धड़कनें रूकने से अरमान नहीं मर जाते
साँस थम जाने से ऐलान नहीं मर जाते
होंठ जम जाने से फ़रमान नहीं मर जाते
जिस्म की मौत कोई मौत नहीं होती “
In the long writing career, spanning over nearly two decades, I got many chances to interact with enlightened minds and share with them a piece of my mind in matters pertaining to critical issues. A long back ago when I was regular contributor for The Statesman’s Viewpoint Column ( Calcutta Edition), I came in touch with Jeremy Seabrook who was then writing for one of its popular columns.
This conversation related with falling standards of education system took place after I came to read his article” Learning Revisited” published in The Statesman on March 14, 2005.
Your write-up is an eye-opener, allowing one to reckon with the hidden facets of education. I am appalled at the manner in which institutions offering so-called gems of knowledge, which in reality are antithetical to creative tendencies lying latent within the recipients, have solidified their base. One reason for it could be that parents are now no longer interested in “value-oriented” teaching methods, simply because it stands in the way of attaining ‘name and fame’. No wonder this could be the reason behind the mind-boggling network of coaching factories, which are making huge profit in the name of offering conductive atmosphere for cracking the entrance tests.
This attitude of parents has brought a sea change in the attitude of present day students, who weigh everything in materialistic yardsticks or, in other words, in rupee:dollar ratio. After all, who has time for values in the fast-paced life of ours! The real quest for supreme knowledge would always remain a distant dream in absence of change of mindset, especially the parents. Well, it’s never too easy to change mindset without giving way to measures mired in transparent means. What has guaranteed failure of projects in this regard has been wide gap between theory and practice besides infrastructural bottlenecks. Let’s realize that mere propaganda is not going to solve this issue.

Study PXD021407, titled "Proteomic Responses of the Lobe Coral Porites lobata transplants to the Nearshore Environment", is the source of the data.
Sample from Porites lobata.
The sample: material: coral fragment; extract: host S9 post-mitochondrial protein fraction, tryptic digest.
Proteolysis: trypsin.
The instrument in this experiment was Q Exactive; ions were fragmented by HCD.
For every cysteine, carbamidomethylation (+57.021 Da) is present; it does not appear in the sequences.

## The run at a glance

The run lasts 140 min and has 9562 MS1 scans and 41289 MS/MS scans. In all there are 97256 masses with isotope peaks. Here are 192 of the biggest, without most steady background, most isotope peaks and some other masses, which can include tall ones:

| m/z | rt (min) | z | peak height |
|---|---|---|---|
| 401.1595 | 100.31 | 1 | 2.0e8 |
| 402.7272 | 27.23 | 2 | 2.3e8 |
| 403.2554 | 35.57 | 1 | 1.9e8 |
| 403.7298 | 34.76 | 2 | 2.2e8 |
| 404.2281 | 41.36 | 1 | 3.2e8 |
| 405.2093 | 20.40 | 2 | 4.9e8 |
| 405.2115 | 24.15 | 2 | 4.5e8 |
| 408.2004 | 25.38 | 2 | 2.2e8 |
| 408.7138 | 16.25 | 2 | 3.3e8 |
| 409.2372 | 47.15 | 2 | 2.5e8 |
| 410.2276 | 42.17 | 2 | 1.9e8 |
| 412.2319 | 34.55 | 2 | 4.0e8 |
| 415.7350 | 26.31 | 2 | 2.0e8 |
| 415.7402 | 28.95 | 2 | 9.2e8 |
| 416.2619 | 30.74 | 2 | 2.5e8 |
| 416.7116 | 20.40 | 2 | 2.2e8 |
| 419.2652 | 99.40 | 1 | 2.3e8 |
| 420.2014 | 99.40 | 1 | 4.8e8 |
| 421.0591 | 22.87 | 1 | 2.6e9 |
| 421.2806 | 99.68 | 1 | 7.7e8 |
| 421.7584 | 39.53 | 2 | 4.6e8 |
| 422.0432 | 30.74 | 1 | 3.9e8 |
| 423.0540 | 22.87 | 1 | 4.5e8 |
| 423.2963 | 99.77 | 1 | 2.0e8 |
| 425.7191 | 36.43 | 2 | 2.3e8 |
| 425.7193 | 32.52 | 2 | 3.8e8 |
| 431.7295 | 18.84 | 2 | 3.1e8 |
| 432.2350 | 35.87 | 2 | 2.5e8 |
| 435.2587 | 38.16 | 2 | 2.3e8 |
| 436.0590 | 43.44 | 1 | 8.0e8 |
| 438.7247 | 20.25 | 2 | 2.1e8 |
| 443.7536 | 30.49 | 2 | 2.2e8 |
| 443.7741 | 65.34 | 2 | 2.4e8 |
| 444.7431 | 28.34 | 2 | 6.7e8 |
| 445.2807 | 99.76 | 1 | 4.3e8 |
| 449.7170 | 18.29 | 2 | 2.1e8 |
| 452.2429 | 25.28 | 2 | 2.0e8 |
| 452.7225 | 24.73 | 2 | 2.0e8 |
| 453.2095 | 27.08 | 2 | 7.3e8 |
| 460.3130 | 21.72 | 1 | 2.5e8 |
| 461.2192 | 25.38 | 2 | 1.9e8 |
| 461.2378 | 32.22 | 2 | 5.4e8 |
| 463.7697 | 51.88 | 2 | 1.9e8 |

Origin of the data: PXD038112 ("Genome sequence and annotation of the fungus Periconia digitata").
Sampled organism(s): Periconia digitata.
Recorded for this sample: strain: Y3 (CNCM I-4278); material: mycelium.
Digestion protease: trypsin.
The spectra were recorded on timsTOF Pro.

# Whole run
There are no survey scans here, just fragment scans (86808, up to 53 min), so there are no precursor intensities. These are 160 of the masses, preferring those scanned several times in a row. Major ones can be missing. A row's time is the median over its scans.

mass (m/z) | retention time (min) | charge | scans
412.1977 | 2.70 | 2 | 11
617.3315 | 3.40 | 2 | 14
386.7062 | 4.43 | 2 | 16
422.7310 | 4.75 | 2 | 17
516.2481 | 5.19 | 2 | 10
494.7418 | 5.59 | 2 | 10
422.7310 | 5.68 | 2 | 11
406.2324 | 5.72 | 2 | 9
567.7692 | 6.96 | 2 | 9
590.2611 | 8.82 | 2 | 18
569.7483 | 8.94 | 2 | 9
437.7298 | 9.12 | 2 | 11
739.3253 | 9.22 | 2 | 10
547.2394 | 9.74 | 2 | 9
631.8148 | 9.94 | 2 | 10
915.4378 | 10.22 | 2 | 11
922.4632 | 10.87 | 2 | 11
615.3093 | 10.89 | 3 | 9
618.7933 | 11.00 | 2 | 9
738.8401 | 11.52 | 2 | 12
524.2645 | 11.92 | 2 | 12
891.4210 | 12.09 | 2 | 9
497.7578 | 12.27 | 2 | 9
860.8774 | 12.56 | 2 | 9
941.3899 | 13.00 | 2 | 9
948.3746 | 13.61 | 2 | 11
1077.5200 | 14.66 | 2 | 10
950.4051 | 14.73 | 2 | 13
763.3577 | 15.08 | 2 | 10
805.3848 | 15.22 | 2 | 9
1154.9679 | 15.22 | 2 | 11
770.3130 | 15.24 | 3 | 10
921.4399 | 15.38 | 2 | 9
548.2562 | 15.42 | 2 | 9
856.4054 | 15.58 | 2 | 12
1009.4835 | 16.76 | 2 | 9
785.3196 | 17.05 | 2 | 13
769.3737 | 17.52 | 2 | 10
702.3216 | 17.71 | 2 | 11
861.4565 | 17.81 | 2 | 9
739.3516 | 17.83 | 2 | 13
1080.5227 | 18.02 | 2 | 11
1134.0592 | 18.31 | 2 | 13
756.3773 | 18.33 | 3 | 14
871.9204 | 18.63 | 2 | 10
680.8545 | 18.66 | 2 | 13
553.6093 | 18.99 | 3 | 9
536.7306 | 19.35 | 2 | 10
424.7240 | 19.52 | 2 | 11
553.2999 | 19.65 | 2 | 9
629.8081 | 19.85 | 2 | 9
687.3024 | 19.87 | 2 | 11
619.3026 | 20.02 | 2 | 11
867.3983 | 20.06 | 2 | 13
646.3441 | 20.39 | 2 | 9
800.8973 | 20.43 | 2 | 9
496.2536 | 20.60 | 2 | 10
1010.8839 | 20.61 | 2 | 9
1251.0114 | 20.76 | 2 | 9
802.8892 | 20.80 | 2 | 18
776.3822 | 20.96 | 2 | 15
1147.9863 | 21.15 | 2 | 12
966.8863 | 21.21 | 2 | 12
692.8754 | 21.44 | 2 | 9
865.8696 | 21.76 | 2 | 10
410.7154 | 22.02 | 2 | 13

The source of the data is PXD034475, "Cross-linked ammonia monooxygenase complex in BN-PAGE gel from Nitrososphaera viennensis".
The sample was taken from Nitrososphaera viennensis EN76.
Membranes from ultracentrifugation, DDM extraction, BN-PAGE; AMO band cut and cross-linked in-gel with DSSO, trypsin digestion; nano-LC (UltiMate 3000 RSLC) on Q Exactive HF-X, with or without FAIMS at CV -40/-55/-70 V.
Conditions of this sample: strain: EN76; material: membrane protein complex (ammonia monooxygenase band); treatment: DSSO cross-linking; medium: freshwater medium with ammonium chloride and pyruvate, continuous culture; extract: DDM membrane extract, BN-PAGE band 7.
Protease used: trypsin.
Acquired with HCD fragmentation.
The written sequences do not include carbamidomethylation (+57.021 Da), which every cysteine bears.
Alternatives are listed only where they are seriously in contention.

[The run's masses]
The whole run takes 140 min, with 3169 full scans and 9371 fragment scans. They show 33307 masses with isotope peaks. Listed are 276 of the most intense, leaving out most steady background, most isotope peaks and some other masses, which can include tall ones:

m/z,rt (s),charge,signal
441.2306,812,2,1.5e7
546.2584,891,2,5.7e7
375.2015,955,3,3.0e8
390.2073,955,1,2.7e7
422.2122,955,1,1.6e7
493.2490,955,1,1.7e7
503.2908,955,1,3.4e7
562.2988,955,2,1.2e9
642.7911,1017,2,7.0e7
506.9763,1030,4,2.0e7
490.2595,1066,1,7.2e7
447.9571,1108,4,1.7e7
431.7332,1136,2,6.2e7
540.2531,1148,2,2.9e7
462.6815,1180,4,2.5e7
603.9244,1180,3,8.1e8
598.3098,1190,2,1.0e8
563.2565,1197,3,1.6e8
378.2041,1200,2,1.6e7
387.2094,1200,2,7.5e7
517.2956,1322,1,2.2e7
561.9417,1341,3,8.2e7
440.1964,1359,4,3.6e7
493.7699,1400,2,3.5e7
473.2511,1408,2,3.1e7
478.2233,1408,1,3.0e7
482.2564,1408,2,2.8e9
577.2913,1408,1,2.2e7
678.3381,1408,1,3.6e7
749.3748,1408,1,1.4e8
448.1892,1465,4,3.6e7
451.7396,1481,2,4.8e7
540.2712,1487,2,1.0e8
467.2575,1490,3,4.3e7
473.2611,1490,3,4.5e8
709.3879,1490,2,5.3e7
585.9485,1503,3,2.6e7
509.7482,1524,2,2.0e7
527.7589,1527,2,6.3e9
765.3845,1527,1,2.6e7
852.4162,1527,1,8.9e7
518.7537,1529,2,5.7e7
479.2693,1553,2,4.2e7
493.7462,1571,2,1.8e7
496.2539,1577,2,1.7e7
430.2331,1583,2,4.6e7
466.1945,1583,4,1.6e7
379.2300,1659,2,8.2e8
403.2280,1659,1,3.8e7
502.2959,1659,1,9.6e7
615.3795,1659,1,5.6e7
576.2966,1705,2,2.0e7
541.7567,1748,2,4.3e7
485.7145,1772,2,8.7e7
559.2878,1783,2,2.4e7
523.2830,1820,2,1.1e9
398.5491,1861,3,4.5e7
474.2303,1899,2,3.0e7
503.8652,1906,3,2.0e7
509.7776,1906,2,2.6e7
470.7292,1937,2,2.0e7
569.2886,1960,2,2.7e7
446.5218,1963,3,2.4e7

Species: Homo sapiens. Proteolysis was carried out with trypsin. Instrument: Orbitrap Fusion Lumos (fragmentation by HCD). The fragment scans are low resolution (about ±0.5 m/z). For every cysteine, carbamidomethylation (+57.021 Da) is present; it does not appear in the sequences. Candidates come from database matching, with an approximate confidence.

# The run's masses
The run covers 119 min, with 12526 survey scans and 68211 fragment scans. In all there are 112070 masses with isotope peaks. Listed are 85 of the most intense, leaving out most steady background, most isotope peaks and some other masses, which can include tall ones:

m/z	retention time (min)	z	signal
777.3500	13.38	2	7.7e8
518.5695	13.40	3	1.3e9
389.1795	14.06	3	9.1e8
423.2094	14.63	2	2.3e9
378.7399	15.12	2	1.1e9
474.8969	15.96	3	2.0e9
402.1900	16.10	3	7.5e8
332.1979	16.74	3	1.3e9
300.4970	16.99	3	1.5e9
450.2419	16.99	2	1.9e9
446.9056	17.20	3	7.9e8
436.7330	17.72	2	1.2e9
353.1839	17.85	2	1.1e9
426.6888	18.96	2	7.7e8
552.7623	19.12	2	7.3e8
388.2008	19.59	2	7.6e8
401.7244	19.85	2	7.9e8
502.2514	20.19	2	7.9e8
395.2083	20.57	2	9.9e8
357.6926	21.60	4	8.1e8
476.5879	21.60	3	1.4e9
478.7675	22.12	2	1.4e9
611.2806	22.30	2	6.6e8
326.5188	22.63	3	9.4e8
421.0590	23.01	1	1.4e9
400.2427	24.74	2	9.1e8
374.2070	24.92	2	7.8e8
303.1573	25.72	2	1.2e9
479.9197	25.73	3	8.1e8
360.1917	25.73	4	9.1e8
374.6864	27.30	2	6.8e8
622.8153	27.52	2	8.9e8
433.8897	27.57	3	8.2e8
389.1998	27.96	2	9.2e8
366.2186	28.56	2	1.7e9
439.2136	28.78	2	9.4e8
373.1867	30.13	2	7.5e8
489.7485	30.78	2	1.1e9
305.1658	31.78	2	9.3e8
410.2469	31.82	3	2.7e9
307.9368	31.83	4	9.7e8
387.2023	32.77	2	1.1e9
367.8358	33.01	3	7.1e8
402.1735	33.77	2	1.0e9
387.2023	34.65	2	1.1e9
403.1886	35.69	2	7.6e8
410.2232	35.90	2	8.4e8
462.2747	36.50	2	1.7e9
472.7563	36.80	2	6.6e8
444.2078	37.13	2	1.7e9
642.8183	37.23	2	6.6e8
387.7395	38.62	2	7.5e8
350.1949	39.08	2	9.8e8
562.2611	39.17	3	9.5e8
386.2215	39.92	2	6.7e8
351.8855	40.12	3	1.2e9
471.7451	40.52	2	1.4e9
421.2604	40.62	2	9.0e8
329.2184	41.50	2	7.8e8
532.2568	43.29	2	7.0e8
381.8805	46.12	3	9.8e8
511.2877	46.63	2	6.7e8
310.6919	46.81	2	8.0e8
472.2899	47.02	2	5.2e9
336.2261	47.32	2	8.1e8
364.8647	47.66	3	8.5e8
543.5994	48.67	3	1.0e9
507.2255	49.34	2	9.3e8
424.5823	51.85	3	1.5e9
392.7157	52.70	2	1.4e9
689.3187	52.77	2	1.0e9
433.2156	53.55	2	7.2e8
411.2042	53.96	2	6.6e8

Unfortunately, this is what both Left and Right wings are used to. Their stances, diametrically opposite to each other, have wiped out the vigour of those wishing to make worthwhile contributions, so much so that if one does not yield to their outdated notions one is bound to invite troubles of all sorts. The message is clear: Rise above ideological fanaticism to stop the degradation of education system, something so imperative to prevent the innocent minds turning into robot.
Vivekananda rightly remarked that ” education is not the amount of information that is put into your brain and run riot there, undigested, all life. We must have life-building, man-making, character-making assimilation of ideas”. Will anyone please translate this into reality?
Jeremy Seabrook’s Viewpoint:
Many thanks for your helpful and kind e-mail. Indeed, education has become not an end in itself, noble and worthwhile, but an instrument for material gain and industrial conformism. In this sense, of course, the educational system is only an emanation of the society that produces it, and an expression of the social values and mores of which it is a symptom. Intervention for change involves a complete change in the social and moral structures of globalism-no small thing, but a project we should not abandon simply because of its apparent attainability.